New technique turns crop waste into key chemical for fragrances | $27.7M grant to support plant-based, recyclable plastics | Public comment period ends for EPA's SRE proposal
December 4, 2019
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Renewable Chemicals
New technique turns crop waste into key chemical for fragrances
A team of Brazilian and British scientists has developed a novel fermentation method that uses engineered Escherichia coli bacteria to convert plant waste into coniferol, a chemical that is vital to the fragrance industry. The results were reported in the journal Green Chemistry.
Labiotech (Germany) (11/27) 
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$27.7M grant to support plant-based, recyclable plastics
A Horizon 2020 grant from the Bio-based Industries Joint Undertaking worth $27.7 million was confirmed for awarding to the PEFerence consortium, which was formed to advance the development of plant-based, recyclable plastics. The technology transforms plant-based sugars into polyethylene furanoate and furandicarboxylic acid, which are utilized in the production of recyclable plastics to be used in products like drink bottles.
Labiotech (Germany) (11/29) 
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Advanced Biofuels
Public comment period ends for EPA's SRE proposal
Over 11,700 comments were filed on the subject of the Environmental Protection Agency's supplemental notice of proposed rulemaking regarding the reallocation of future volumes in the Renewable Fuel Standard that are lost because of small refinery exemptions. The public comment period ended Nov. 29.
Ethanol Producer Magazine online (12/2) 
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Bioenergy JV between BP, Bunge to be launched in Brazil
Bunge and BP have partnered in a joint venture to form BP Bunge Bioenergia, which will combine both companies' Brazilian sugarcane ethanol and bioenergy businesses. The JV involves 11 biofuel sites located in five states in Brazil that will be capable of producing an estimated 396.26 million gallons of ethanol.
Ethanol Producer Magazine online (12/3) 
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Vegetable oil-based biofuel could disrupt European market
As Europe produces more biofuel using hydrotreated vegetable oil, observers are speculating on how much the development will affect demand for traditional biofuel feedstock such as rapeseed. If vegetable oil-based fuel replaces some biofuels that create glycerine as a byproduct, that could have ramifications for the pharmaceutical, personal care and food industries.
ICIS News (UK) (free content) (11/28)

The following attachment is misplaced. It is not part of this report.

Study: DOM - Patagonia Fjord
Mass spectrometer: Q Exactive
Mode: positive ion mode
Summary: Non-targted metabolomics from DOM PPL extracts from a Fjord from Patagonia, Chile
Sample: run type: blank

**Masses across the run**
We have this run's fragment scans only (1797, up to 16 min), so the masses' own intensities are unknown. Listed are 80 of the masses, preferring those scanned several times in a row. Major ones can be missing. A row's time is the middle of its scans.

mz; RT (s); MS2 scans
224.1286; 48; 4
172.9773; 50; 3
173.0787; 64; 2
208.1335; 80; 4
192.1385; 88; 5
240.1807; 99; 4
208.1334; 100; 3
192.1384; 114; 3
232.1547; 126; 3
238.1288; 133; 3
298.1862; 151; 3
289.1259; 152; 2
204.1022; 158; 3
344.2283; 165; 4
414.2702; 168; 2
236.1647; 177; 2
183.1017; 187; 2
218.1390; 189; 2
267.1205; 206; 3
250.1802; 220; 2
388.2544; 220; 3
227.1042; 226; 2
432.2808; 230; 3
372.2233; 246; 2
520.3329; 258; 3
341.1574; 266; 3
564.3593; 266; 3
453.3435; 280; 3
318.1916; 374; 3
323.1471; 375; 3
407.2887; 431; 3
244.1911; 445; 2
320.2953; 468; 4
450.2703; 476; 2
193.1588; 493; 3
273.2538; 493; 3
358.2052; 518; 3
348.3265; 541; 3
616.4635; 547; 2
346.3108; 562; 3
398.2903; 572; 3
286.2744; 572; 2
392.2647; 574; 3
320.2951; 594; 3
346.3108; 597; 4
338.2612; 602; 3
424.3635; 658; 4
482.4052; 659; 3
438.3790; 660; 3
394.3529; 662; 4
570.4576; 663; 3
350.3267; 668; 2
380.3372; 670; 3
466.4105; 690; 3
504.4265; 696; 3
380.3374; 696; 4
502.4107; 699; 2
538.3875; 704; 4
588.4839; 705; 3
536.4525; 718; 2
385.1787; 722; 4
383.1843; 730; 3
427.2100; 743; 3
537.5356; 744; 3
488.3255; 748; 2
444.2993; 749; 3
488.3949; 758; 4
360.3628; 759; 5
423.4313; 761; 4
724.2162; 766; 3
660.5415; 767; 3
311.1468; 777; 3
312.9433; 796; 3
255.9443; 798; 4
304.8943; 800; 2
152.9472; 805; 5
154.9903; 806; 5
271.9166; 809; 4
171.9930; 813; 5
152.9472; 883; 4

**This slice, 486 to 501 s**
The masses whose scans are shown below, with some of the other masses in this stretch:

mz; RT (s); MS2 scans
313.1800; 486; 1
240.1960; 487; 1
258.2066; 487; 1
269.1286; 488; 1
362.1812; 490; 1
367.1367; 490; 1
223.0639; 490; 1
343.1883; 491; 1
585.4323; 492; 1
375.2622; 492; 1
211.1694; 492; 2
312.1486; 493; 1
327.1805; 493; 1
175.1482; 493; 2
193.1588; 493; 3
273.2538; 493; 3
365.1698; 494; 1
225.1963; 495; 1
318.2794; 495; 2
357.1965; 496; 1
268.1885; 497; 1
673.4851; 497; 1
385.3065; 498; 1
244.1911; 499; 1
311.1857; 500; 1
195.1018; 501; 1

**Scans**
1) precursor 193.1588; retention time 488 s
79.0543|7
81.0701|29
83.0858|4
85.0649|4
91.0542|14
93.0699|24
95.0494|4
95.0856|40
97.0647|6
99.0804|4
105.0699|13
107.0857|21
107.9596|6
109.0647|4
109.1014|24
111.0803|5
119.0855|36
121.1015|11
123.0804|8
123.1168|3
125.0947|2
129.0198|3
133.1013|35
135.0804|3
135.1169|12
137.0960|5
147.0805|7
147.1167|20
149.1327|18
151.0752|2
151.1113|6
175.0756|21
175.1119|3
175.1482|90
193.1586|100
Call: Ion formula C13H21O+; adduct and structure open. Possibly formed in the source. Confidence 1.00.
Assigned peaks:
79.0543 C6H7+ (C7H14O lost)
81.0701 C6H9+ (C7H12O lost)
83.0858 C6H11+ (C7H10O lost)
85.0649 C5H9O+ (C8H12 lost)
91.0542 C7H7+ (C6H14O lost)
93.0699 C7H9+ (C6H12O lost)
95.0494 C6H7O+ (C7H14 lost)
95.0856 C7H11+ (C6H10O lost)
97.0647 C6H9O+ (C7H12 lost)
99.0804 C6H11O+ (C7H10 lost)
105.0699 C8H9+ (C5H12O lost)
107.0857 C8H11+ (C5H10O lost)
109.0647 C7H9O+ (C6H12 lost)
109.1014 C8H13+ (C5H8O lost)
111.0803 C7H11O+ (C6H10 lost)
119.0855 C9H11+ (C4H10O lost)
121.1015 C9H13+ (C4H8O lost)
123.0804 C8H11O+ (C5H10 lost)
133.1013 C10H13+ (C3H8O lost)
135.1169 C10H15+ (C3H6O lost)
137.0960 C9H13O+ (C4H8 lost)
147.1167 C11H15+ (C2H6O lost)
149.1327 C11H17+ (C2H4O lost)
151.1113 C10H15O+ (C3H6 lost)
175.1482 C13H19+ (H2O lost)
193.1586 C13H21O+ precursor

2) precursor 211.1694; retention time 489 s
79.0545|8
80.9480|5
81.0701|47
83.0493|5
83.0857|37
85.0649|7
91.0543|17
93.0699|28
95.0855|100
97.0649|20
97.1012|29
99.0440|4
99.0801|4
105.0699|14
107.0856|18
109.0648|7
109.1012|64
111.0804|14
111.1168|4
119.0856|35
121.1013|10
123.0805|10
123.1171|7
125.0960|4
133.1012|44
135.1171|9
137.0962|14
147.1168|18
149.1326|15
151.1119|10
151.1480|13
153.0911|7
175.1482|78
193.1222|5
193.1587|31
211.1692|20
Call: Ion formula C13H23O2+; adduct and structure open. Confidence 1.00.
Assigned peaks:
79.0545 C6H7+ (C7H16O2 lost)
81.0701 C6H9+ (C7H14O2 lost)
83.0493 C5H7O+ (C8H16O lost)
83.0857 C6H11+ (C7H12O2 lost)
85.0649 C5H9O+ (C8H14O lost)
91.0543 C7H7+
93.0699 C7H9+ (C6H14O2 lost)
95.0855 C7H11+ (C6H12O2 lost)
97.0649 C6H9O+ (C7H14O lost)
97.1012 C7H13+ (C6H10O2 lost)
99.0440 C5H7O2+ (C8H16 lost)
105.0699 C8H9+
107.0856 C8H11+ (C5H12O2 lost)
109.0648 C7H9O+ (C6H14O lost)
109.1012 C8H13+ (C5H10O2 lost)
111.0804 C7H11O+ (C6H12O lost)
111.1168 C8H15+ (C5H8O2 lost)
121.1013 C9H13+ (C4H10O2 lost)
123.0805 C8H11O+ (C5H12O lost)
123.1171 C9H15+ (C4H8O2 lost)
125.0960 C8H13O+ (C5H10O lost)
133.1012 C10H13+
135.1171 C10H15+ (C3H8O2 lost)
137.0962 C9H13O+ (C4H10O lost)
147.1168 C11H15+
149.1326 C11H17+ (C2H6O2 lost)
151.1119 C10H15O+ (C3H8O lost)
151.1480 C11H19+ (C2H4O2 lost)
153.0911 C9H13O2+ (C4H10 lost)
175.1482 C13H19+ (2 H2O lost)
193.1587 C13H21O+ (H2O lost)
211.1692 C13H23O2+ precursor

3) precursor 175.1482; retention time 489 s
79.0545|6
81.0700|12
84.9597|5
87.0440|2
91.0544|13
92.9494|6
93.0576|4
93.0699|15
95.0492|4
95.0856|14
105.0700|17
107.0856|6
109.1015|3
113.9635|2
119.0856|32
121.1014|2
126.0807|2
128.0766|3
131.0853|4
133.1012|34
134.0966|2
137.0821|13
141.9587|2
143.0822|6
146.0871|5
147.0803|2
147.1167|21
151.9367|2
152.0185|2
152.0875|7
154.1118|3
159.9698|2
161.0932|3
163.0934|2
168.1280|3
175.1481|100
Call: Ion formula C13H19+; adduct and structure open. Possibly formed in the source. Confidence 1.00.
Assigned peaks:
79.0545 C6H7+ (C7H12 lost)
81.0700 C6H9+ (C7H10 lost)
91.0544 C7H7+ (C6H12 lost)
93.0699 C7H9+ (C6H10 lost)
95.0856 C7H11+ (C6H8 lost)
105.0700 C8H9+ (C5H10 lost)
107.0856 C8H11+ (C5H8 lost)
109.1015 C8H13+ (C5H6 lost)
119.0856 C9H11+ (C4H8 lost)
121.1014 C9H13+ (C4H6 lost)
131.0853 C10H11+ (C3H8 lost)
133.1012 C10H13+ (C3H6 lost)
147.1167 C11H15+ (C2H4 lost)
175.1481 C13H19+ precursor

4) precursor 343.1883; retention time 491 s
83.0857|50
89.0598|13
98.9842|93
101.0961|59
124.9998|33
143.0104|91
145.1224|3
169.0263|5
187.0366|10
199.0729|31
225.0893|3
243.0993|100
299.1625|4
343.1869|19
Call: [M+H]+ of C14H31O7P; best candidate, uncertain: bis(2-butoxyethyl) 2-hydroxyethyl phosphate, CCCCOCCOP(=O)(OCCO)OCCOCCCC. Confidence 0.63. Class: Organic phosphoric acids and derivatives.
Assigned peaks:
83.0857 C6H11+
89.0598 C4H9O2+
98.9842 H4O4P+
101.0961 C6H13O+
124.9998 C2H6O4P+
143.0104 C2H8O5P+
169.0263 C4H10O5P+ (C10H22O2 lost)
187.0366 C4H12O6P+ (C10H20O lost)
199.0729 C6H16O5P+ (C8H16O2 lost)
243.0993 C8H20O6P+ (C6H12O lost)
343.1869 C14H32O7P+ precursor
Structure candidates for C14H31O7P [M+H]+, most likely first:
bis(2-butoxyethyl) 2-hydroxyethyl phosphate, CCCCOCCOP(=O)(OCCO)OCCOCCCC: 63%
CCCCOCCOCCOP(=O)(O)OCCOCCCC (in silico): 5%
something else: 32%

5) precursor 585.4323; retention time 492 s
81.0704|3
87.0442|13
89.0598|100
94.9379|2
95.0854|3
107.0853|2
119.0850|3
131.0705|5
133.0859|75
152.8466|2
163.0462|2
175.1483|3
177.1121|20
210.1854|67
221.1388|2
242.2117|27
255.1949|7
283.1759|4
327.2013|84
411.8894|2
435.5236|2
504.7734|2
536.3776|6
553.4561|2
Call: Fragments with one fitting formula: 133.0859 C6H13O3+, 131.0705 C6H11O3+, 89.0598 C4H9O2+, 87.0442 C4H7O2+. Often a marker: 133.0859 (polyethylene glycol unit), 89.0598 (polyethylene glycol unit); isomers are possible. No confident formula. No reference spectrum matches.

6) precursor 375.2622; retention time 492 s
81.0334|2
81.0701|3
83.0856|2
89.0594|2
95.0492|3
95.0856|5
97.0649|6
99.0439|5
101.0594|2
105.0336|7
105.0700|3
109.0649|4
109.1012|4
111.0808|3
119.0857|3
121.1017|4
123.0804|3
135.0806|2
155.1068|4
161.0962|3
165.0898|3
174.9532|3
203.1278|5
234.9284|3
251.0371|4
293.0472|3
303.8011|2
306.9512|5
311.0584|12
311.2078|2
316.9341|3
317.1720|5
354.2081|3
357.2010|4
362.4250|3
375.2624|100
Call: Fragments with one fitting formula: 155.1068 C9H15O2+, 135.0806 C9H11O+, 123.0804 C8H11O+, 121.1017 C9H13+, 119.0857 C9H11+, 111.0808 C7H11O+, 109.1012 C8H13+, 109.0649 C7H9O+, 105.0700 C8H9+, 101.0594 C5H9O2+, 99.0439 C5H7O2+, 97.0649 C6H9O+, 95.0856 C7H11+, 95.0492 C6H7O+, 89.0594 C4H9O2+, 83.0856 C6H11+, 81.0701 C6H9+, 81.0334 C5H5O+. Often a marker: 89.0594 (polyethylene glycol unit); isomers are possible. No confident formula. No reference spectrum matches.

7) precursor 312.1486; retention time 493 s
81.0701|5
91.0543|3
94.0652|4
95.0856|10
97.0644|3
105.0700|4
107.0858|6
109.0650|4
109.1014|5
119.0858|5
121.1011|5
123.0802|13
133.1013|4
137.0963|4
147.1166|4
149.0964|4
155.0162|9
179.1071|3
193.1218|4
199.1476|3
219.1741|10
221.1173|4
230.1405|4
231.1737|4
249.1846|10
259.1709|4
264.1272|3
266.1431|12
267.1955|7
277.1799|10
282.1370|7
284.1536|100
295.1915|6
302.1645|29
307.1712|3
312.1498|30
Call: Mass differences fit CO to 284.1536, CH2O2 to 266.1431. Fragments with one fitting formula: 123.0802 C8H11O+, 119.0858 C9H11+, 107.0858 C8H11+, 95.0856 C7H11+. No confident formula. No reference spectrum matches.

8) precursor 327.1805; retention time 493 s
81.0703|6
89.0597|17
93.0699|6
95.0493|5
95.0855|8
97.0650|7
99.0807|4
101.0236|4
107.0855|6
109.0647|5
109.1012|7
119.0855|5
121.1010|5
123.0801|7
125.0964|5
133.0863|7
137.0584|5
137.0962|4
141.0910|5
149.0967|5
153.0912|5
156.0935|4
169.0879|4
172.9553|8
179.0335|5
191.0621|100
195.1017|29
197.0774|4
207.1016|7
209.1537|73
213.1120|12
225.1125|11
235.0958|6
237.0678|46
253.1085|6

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Synthetic Biology and CRISPR
Researchers convert E. coli strain to autotroph
A team of scientists in Israel has engineered a strain of heterotrophic Escherichia coli and cultured it with 10% carbon dioxide and limited sugar, converting the bacterium into an autotroph that eats and uses carbon dioxide to produce biomass. The researchers hope their findings, published in Cell, can serve as a springboard to future carbon-neutral energy sources.
Chemistry World (UK) (tiered subscription model) (12/3),  Discover magazine online (11/28) 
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Success seen in initial trials of iron-boosting GM wheat
The first season of testing on a newly developed variety of wheat bio-fortified with more iron has yielded positive results, showing double the amount of iron in the white flour. The research, conducted by scientists at the John Innes Centre, focuses on iron deficiency anemia, a global health problem that particularly affects women and girls.
Farmers Weekly Interactive (U.K.) (12/3) 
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Consumer Products, Nutrition, Flavorings
Novel apple variety Cosmic Crisp can be stored for over a year
Washington State University researchers have developed a new apple variety called the Cosmic Crisp that contains traits of the Enterprise and Honeycrisp apple varieties. The apple, which was launched Sunday after years of cross-pollination, testing and tasting, maintains its freshness and can stay in storage for more than a year.
Fox News (12/2) 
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Dedicated Feedstocks
Grape skins, extract help make a sustainable deicer
Researchers at Washington State University developed a deicer containing grape extract that was more effective than traditional corrosive and environmentally stressful deicers such as road salt. Researchers used chemicals drawn chemically and via fermentation from leftover grape skins in a process that does not create waste.
New Atlas (12/3),  KREM-TV (Spokane, Wash.) (12/3) 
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It is better to look ahead and prepare than to look back and regret.
Jackie Joyner-Kersee,
track and field athlete, Olympic medal winner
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